Book Image

Natural Language Processing with Python Quick Start Guide

By : Nirant Kasliwal
Book Image

Natural Language Processing with Python Quick Start Guide

By: Nirant Kasliwal

Overview of this book

NLP in Python is among the most sought after skills among data scientists. With code and relevant case studies, this book will show how you can use industry-grade tools to implement NLP programs capable of learning from relevant data. We will explore many modern methods ranging from spaCy to word vectors that have reinvented NLP. The book takes you from the basics of NLP to building text processing applications. We start with an introduction to the basic vocabulary along with a work?ow for building NLP applications. We use industry-grade NLP tools for cleaning and pre-processing text, automatic question and answer generation using linguistics, text embedding, text classifier, and building a chatbot. With each project, you will learn a new concept of NLP. You will learn about entity recognition, part of speech tagging and dependency parsing for Q and A. We use text embedding for both clustering documents and making chatbots, and then build classifiers using scikit-learn. We conclude by deploying these models as REST APIs with Flask. By the end, you will be confident building NLP applications, and know exactly what to look for when approaching new challenges.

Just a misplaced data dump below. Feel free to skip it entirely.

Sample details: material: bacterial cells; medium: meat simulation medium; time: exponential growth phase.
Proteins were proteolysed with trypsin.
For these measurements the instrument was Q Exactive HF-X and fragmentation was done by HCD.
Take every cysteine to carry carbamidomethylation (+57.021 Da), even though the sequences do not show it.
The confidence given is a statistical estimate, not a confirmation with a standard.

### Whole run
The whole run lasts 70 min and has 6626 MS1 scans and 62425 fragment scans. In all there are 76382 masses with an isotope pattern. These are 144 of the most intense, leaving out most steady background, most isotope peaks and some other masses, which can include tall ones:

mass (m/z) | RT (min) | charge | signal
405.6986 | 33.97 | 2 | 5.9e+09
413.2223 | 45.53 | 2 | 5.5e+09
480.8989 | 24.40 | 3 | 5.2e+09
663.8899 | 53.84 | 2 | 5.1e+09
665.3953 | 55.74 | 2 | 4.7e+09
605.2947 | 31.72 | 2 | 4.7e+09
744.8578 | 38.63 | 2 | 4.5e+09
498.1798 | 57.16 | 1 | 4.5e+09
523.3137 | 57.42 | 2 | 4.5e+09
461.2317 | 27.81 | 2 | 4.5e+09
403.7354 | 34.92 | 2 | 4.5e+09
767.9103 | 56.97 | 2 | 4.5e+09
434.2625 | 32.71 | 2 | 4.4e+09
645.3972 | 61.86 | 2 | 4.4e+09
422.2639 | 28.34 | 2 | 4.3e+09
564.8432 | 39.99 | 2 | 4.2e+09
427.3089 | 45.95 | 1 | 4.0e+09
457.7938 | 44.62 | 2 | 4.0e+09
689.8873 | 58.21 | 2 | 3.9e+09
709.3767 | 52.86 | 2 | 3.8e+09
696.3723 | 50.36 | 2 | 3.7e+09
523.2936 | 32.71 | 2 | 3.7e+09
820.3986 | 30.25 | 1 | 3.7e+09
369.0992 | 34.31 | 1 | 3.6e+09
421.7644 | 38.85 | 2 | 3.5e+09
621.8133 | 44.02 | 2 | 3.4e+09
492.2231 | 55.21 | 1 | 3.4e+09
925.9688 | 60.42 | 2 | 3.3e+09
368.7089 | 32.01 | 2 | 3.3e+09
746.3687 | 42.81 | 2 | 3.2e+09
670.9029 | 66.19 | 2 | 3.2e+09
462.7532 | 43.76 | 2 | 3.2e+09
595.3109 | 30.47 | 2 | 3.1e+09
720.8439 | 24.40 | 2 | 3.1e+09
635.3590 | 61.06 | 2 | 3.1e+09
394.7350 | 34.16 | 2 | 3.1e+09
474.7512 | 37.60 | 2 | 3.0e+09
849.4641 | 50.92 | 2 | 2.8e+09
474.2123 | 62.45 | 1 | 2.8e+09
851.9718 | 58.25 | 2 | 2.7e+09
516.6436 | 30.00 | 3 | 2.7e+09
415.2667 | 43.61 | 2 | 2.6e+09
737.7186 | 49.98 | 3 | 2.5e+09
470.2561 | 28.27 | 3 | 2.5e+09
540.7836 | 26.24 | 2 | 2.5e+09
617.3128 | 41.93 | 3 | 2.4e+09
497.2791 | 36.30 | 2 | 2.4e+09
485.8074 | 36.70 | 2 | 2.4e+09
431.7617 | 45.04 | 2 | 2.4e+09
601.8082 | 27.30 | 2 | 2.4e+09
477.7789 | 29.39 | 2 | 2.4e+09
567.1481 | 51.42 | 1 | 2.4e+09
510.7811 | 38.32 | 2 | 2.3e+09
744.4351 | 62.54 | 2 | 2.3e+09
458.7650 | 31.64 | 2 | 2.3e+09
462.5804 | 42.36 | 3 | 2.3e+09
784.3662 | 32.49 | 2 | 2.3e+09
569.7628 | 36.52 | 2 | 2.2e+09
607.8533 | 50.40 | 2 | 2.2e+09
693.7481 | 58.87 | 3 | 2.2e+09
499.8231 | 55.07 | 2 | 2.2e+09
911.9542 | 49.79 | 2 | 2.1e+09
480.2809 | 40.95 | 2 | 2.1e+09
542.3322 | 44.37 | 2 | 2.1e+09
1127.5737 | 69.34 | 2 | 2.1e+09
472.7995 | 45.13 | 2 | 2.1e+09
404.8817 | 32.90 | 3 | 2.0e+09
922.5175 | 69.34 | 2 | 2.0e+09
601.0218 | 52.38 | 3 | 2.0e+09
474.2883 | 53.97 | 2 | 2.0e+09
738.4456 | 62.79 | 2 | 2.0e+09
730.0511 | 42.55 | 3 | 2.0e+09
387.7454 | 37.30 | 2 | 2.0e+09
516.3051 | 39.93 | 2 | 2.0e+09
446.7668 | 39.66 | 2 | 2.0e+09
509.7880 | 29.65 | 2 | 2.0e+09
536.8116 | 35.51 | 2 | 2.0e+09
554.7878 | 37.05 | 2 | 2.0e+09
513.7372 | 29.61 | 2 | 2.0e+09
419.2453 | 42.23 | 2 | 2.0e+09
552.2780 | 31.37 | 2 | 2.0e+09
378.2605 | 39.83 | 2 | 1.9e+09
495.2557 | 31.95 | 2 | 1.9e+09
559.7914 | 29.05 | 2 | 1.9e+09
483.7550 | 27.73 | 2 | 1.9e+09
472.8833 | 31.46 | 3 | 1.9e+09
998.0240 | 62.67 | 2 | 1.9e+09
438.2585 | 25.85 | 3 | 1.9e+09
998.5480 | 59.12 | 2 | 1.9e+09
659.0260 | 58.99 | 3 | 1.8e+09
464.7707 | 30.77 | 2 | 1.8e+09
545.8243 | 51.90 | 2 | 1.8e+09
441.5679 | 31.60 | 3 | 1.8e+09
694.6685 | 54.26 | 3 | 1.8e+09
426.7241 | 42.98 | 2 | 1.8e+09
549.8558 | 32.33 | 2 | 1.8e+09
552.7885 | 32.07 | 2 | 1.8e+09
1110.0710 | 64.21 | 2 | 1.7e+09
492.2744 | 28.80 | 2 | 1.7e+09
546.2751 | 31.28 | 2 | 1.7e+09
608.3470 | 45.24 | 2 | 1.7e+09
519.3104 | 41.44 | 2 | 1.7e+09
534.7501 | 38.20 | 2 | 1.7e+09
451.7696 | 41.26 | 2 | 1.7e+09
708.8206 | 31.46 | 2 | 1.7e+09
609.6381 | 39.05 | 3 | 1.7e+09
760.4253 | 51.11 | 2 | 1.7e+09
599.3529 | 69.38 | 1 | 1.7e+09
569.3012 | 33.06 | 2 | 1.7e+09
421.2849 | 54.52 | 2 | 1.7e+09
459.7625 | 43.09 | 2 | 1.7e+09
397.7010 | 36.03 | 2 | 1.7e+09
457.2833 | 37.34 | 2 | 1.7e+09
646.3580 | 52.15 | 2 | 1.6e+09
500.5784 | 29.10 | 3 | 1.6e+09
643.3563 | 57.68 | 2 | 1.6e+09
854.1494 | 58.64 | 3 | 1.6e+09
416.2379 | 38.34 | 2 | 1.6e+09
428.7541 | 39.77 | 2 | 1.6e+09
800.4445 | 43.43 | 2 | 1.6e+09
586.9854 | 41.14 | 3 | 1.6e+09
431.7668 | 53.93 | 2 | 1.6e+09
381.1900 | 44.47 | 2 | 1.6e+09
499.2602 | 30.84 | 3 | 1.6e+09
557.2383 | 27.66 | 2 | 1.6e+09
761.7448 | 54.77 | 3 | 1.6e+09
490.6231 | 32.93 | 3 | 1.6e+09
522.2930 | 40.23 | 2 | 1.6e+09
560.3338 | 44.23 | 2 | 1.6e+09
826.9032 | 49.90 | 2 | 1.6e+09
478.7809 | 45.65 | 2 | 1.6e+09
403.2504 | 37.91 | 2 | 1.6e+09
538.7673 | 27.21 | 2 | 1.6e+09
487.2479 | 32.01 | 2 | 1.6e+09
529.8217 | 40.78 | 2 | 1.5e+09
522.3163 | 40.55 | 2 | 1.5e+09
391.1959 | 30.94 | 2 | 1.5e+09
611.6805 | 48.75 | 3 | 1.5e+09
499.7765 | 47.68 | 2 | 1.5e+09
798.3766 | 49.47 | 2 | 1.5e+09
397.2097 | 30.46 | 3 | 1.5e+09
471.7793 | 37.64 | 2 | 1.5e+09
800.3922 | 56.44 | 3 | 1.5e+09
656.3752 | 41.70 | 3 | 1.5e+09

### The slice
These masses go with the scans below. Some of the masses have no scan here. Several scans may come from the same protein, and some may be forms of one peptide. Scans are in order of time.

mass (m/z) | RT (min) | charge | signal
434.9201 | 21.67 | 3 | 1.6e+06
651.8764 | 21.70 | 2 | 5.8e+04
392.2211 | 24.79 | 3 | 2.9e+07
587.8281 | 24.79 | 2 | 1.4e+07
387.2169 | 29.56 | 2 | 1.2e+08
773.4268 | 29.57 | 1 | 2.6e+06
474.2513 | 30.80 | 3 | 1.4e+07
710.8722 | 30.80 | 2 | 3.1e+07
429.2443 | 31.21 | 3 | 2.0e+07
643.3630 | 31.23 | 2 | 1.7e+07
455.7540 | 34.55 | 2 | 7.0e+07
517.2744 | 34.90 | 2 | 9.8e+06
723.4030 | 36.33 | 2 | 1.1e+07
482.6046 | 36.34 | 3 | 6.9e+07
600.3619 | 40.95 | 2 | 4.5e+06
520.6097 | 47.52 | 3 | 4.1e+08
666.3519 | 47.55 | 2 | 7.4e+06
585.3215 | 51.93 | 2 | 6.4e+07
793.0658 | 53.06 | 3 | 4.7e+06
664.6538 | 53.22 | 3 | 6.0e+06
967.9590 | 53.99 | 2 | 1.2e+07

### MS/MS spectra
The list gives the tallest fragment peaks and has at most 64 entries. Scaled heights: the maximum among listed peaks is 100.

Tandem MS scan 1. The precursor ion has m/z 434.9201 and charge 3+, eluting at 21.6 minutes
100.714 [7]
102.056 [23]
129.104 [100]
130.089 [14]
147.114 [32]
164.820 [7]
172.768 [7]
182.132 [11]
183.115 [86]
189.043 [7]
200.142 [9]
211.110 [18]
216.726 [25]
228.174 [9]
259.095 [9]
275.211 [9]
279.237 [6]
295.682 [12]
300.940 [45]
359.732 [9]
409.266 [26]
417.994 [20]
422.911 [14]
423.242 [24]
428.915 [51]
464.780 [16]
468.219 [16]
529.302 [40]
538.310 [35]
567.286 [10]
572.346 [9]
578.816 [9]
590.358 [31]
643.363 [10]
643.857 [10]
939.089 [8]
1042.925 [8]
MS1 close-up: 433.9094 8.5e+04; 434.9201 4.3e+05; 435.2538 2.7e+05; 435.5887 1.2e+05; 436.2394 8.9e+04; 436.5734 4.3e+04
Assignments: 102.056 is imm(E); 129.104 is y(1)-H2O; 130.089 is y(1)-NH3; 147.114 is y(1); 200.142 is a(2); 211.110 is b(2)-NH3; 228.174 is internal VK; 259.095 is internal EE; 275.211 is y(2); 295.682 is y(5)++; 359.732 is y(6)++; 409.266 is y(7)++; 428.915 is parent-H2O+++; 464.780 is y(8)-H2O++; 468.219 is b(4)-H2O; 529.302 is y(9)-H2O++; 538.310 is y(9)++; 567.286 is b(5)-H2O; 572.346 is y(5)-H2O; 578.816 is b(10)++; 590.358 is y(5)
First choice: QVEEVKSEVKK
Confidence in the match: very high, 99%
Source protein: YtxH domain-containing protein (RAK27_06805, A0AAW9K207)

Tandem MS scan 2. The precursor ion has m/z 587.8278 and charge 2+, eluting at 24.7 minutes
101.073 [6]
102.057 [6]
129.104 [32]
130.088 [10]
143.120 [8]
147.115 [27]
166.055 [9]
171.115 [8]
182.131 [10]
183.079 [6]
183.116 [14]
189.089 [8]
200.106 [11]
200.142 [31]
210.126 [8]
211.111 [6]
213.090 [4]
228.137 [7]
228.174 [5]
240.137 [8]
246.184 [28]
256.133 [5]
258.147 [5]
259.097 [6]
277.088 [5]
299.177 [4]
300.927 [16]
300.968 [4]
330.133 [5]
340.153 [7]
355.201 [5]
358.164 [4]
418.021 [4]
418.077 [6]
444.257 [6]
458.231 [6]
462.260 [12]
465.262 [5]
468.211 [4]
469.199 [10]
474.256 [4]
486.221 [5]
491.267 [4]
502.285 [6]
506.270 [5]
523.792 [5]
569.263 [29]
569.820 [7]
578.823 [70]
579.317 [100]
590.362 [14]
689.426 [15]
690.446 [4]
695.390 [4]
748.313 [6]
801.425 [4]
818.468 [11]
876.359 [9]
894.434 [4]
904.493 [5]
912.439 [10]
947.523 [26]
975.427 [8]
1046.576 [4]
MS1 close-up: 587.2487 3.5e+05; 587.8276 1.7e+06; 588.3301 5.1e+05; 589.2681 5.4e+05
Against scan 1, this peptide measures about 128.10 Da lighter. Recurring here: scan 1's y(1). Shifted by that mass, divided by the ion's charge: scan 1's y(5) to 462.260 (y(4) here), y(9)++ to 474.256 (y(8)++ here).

Table of Contents (10 chapters)

Word representations

The most popular names in word embedding are word2vec by Google (Mikolov) and GloVe by Stanford (Pennington, Socher, and Manning). fastText seems to be fairly popular for multilingual sub-word embeddings.

We advise that you don't use word2vec or GloVe. Instead, use fastText vectors, which are much better and from the same authors. word2vec was introduced by T. Mikolov et. al. ( when he was with Google, and it performs well on word similarity and analogy tasks.

GloVe was introduced by Pennington, Socher, and Manning from Stanford in 2014 as a statistical approximation for word embedding. The word vectors are created by the matrix factorization of word-word co-occurrence matrices.

If picking between the lesser of two evils, we recommend using GloVe over word2vec. This is because GloVe outperforms...